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Friday, August 15, 2014

Kids Don't Learn to Love Themselves In a Vacuum -- Contributor Post

With Monday's news, a lot of us on the team are trying to deal with our grief in our own ways. Today, Jerry Kennedy from Choosing the Truth looks to the future.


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I had plans to write a different post today but, like many folks in my age bracket, the passing of Robin Williams on Monday rattled my cage. His death follows pretty closely on the heels of the suicides of three folks in my immediate circle of friends over the past year and a half, so maybe it’s hitting a little close to home. Whatever the reason, I’m a little sideways from all the reflection and thinking. Chances are pretty good that you are too. As evidence of exactly where my head is at, this post has already gone through three title revisions and I haven’t even finished the first paragraph.

I started out with “What I Want My Kids to Know.” It was going to be an inspirational list of life lessons that I plan on passing on to The Monkey and to any offspring of our own making that might one day happen on the scene. It was going to be a list of things for them to remember when the darkness seeped into their souls that would maybe, just maybe, cause them to reach for the phone instead of for a belt. Or a gun. Or a bottle of pills.

Then I expanded the title to “What I Want *All* Kids to Know,” because only a selfish prick would be concerned about just his own kids. The fact of the matter is that far too many kids have very little in the way of positive influences in their lives. Moms and dads who ignore them, or don’t have time for them, or who learned how to be dicks at the hands of their own parents and are just passing it along to the next generation. I wanted those kids to have the list, too.

And then I realized that my list really only had one thing on it. Only one item that I want all kids to know, no matter who they are or where they were born or what they grow up to be. Only one message:

Love yourself.

Some of you will be protesting at this point. “That’s so selfish!!” you say. “I want my children to love other people, not just themselves.” To you I say this: if you teach your kids to truly, deeply love themselves and that they are worthy of loving themselves by the very act of being born, you won’t have to worry about them demonstrating love for others. It will be second nature to them, and words and acts of love will flow from them like water from a bottomless well. They’ll be a blessing to everyone they meet.

Still others will be screaming that I’ve been drinking the Kool-Aid of the “self-esteem” movement and that I’m enabling the “pussification of America’s kids.” To you I say this: go fuck yourselves. You seriously want to bitch that a bunch of five-year-olds got medals for playing soccer, even though they didn’t win, as if feeling good about playing is some kind of mortal sin if you didn’t earn it by winning the game? Yeah, you might be exactly what’s wrong with “kids these days.”

If you ask me, the “self-esteem” movement doesn’t go far enough, mostly because they focus on things that are external to the child (medals, awards, grades, etc.), instead of on teaching kids that they’re worthy just because they are. No need for external validation because, while it’s sometimes nice to have, it’s always temporary. Loving yourself should be a forever relationship, 24/7/365 until the day you die.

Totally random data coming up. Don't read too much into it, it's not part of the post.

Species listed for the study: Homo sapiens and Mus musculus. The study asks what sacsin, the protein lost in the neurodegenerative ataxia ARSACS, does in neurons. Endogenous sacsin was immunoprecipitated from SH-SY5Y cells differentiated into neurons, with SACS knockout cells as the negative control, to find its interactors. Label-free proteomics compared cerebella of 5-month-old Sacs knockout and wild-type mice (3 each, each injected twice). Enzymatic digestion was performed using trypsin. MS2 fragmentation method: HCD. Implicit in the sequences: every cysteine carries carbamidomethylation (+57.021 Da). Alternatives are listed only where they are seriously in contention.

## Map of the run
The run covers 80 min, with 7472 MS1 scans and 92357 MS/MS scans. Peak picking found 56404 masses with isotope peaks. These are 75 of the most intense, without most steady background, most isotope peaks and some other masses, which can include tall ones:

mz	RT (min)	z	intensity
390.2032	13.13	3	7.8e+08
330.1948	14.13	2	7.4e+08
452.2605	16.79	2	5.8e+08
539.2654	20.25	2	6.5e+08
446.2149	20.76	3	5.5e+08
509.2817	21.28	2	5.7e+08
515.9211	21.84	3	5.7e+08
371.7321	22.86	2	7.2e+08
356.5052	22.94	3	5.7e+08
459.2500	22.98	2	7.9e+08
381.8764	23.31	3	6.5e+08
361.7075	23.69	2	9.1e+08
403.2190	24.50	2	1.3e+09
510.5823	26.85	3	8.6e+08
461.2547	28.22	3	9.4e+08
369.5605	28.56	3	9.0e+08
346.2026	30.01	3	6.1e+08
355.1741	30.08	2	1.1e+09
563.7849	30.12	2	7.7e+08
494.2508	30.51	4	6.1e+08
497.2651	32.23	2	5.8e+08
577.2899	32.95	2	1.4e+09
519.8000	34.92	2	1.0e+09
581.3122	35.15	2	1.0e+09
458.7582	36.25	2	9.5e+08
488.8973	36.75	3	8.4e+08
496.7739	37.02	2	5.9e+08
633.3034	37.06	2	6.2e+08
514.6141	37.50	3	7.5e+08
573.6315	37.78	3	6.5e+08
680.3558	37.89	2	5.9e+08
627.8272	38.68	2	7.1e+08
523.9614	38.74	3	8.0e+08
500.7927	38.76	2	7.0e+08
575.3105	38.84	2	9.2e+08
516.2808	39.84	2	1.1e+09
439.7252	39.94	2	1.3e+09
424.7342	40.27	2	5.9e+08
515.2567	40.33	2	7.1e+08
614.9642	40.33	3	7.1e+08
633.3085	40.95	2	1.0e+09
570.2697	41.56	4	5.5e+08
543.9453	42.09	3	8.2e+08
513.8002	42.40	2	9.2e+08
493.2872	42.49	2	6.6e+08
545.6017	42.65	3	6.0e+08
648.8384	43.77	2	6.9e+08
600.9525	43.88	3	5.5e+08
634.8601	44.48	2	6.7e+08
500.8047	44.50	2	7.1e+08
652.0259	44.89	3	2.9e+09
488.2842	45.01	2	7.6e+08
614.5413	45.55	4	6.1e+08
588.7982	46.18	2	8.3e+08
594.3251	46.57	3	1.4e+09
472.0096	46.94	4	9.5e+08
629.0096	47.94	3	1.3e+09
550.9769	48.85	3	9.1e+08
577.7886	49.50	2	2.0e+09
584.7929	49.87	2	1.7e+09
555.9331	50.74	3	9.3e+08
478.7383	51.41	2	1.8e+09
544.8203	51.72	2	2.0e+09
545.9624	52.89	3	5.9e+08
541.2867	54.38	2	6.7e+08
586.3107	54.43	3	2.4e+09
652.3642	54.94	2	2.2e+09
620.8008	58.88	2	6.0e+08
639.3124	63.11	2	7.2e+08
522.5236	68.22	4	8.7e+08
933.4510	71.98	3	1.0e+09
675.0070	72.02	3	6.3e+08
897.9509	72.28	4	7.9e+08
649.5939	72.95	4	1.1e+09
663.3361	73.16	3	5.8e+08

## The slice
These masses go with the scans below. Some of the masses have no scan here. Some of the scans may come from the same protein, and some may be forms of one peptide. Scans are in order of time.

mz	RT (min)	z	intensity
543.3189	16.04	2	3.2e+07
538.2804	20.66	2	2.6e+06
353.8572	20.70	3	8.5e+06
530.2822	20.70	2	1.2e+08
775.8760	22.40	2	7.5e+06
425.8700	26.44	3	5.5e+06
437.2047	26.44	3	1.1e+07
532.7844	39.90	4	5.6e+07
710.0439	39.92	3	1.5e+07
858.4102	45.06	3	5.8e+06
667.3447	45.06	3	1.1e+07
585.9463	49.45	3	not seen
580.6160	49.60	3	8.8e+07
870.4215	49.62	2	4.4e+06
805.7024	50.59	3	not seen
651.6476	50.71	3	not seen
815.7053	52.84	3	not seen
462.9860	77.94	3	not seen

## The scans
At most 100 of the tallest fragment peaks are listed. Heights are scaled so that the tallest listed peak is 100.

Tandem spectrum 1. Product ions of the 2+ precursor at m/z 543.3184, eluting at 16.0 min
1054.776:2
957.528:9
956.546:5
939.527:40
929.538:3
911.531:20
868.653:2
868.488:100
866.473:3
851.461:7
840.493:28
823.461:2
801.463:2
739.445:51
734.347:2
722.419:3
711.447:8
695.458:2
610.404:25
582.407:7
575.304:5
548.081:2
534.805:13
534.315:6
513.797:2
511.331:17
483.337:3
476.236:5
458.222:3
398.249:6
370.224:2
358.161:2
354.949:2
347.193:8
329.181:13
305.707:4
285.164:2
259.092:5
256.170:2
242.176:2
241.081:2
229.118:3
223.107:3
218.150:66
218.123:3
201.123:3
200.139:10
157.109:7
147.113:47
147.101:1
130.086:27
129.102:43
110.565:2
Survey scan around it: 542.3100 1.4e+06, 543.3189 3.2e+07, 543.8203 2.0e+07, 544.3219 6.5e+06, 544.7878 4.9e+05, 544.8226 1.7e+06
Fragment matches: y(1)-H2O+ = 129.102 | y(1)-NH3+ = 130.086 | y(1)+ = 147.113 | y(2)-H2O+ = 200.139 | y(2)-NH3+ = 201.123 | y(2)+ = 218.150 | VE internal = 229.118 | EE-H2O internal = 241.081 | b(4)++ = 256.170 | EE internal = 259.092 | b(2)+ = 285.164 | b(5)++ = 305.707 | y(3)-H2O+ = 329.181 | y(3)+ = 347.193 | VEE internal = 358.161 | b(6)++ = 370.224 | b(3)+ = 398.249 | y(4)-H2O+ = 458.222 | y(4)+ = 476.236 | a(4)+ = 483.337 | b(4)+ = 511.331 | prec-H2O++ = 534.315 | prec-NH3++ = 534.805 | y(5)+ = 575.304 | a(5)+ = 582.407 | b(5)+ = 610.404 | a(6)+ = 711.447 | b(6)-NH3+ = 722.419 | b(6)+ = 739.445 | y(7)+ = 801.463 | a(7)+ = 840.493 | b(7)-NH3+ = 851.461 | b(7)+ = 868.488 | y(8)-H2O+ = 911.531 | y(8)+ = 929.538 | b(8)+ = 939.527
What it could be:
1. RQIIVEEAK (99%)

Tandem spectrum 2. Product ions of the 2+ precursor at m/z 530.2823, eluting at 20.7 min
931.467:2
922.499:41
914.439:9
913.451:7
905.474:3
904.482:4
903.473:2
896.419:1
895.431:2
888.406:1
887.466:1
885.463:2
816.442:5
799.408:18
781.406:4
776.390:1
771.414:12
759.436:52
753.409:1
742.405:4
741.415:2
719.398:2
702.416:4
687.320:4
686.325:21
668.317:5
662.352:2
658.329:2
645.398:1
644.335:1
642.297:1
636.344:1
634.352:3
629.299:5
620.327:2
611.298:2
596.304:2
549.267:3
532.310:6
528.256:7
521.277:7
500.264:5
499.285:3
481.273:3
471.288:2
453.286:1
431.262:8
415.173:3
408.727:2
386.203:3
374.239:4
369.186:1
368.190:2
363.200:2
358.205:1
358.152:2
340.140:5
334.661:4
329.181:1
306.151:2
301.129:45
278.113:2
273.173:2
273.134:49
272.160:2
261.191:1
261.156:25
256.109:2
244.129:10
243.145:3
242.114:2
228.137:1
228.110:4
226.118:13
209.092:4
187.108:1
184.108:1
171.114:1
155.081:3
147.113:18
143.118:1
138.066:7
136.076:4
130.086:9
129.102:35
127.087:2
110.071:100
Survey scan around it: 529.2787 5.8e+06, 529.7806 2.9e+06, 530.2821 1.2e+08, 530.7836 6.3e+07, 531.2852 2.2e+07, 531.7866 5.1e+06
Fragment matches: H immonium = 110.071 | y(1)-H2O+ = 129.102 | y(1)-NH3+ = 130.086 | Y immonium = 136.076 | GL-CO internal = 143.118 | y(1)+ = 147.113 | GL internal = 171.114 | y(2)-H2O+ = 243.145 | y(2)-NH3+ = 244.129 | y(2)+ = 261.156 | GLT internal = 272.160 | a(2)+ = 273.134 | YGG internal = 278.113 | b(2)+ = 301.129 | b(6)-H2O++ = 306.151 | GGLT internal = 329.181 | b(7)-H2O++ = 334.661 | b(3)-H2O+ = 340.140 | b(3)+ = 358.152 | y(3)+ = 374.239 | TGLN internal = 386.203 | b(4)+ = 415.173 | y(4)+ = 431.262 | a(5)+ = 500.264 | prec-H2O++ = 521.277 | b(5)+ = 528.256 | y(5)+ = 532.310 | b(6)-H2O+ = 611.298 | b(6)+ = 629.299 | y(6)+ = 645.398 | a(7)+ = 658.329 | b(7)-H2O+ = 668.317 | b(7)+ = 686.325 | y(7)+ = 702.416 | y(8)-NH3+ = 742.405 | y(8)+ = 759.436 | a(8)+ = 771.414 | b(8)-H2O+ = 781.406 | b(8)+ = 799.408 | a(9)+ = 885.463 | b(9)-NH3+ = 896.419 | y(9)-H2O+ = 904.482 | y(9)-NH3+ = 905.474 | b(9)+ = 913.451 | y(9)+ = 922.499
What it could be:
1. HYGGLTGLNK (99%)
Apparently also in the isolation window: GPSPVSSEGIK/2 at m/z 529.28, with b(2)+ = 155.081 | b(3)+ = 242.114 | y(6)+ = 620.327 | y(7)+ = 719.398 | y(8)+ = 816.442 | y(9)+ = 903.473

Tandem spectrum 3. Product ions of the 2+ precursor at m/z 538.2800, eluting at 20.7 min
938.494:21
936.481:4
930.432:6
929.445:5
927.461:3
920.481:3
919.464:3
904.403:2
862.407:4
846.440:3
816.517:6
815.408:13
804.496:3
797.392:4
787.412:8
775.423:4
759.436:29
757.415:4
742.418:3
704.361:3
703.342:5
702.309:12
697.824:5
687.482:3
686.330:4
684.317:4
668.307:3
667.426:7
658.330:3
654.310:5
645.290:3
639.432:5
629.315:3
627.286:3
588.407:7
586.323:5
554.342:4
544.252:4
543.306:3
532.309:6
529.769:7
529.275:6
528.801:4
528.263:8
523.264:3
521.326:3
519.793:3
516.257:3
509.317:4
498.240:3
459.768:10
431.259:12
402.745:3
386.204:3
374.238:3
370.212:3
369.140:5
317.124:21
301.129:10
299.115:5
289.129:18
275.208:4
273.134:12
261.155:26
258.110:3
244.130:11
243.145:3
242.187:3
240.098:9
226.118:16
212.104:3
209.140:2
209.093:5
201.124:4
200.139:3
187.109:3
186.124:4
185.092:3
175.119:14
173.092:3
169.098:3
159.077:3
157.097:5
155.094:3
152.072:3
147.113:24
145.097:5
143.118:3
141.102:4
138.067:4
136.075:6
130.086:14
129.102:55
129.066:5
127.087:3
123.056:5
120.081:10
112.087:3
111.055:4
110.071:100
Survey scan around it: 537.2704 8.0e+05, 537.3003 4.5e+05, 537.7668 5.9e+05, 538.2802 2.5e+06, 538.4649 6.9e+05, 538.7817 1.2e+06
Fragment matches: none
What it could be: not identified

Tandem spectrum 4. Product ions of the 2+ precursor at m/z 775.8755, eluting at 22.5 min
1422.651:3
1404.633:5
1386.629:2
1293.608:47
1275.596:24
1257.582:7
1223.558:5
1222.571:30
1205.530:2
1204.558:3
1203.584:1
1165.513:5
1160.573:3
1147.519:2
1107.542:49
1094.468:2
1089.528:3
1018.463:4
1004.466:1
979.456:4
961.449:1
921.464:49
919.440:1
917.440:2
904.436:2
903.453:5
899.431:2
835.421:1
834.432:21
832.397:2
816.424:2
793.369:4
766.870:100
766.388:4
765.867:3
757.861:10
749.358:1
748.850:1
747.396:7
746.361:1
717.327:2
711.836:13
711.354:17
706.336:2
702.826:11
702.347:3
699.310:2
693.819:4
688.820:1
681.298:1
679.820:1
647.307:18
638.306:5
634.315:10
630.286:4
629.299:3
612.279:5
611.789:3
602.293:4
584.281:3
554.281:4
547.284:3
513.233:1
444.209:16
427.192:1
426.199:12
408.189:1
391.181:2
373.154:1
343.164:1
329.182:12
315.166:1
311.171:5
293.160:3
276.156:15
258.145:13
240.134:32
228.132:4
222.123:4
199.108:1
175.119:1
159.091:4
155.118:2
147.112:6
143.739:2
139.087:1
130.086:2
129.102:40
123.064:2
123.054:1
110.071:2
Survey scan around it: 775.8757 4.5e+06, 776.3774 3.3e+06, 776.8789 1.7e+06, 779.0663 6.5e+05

It’s no mystery why most people don’t feel that way about themselves. From the second we came into the world, most of us were were greeted by a family that did everything in their power to get us to conform. They weren’t being malicious; they were doing what they believed to be in our best interest: teaching us to comply, to not make waves, to fit in so that we would be acceptable to the people around us.

How can you learn to love yourself when you’re taught from the very beginning that you need to change who you are in order to be acceptable?   

Before you think I’m advocating a “no-discipline” policy, please understand me: I’m not talking here about your child’s behavior. Children absolutely need to know acceptable from unacceptable behavior. They need to learn about when certain behaviors are approriate and when they’re not (check out the article “We Don’t Play With Our Vulvas at the Table” for some great tips on that subject - http://www.scarymommy.com/dont-play-vulvas-table/).

But they also need to learn that they are not their behaviors, that even when they do something unacceptable or socially inappropriate, they are still worthy of loving themselves. And that’s your job, mom and dad. That’s your job, stepparents. That’s your job, grandma and grandpa and aunt and uncle and teacher and neighbor and family friend. Don’t fuck it up.

I know it’s hard for a lot of us because we haven’t figured out how to love ourselves yet, let alone how to teach our kids to do it. But does the fact that you don’t know how to play the piano mean that you shouldn’t encourage your kids to pursue playing the piano if they have a knack for it? Or does the fact that you’re not good at math mean that you should tell your kids that math is stupid, even if they have a talent for it?

Most kids come into the world with a leaning towards self-love. It’s their natural state, a seed planted in each of them. All the seed needs is a little coaxing, a little encouragement, a little tending and watering. Before long, it will grow into a beautiful, strong tree at the core of their being, a tree that will bear fruit in the form of loving words and deeds.

In loving memory of Mork from Ork, the guy who taught me that it was okay to be a weirdo. Na-Nu Na-Nu.






 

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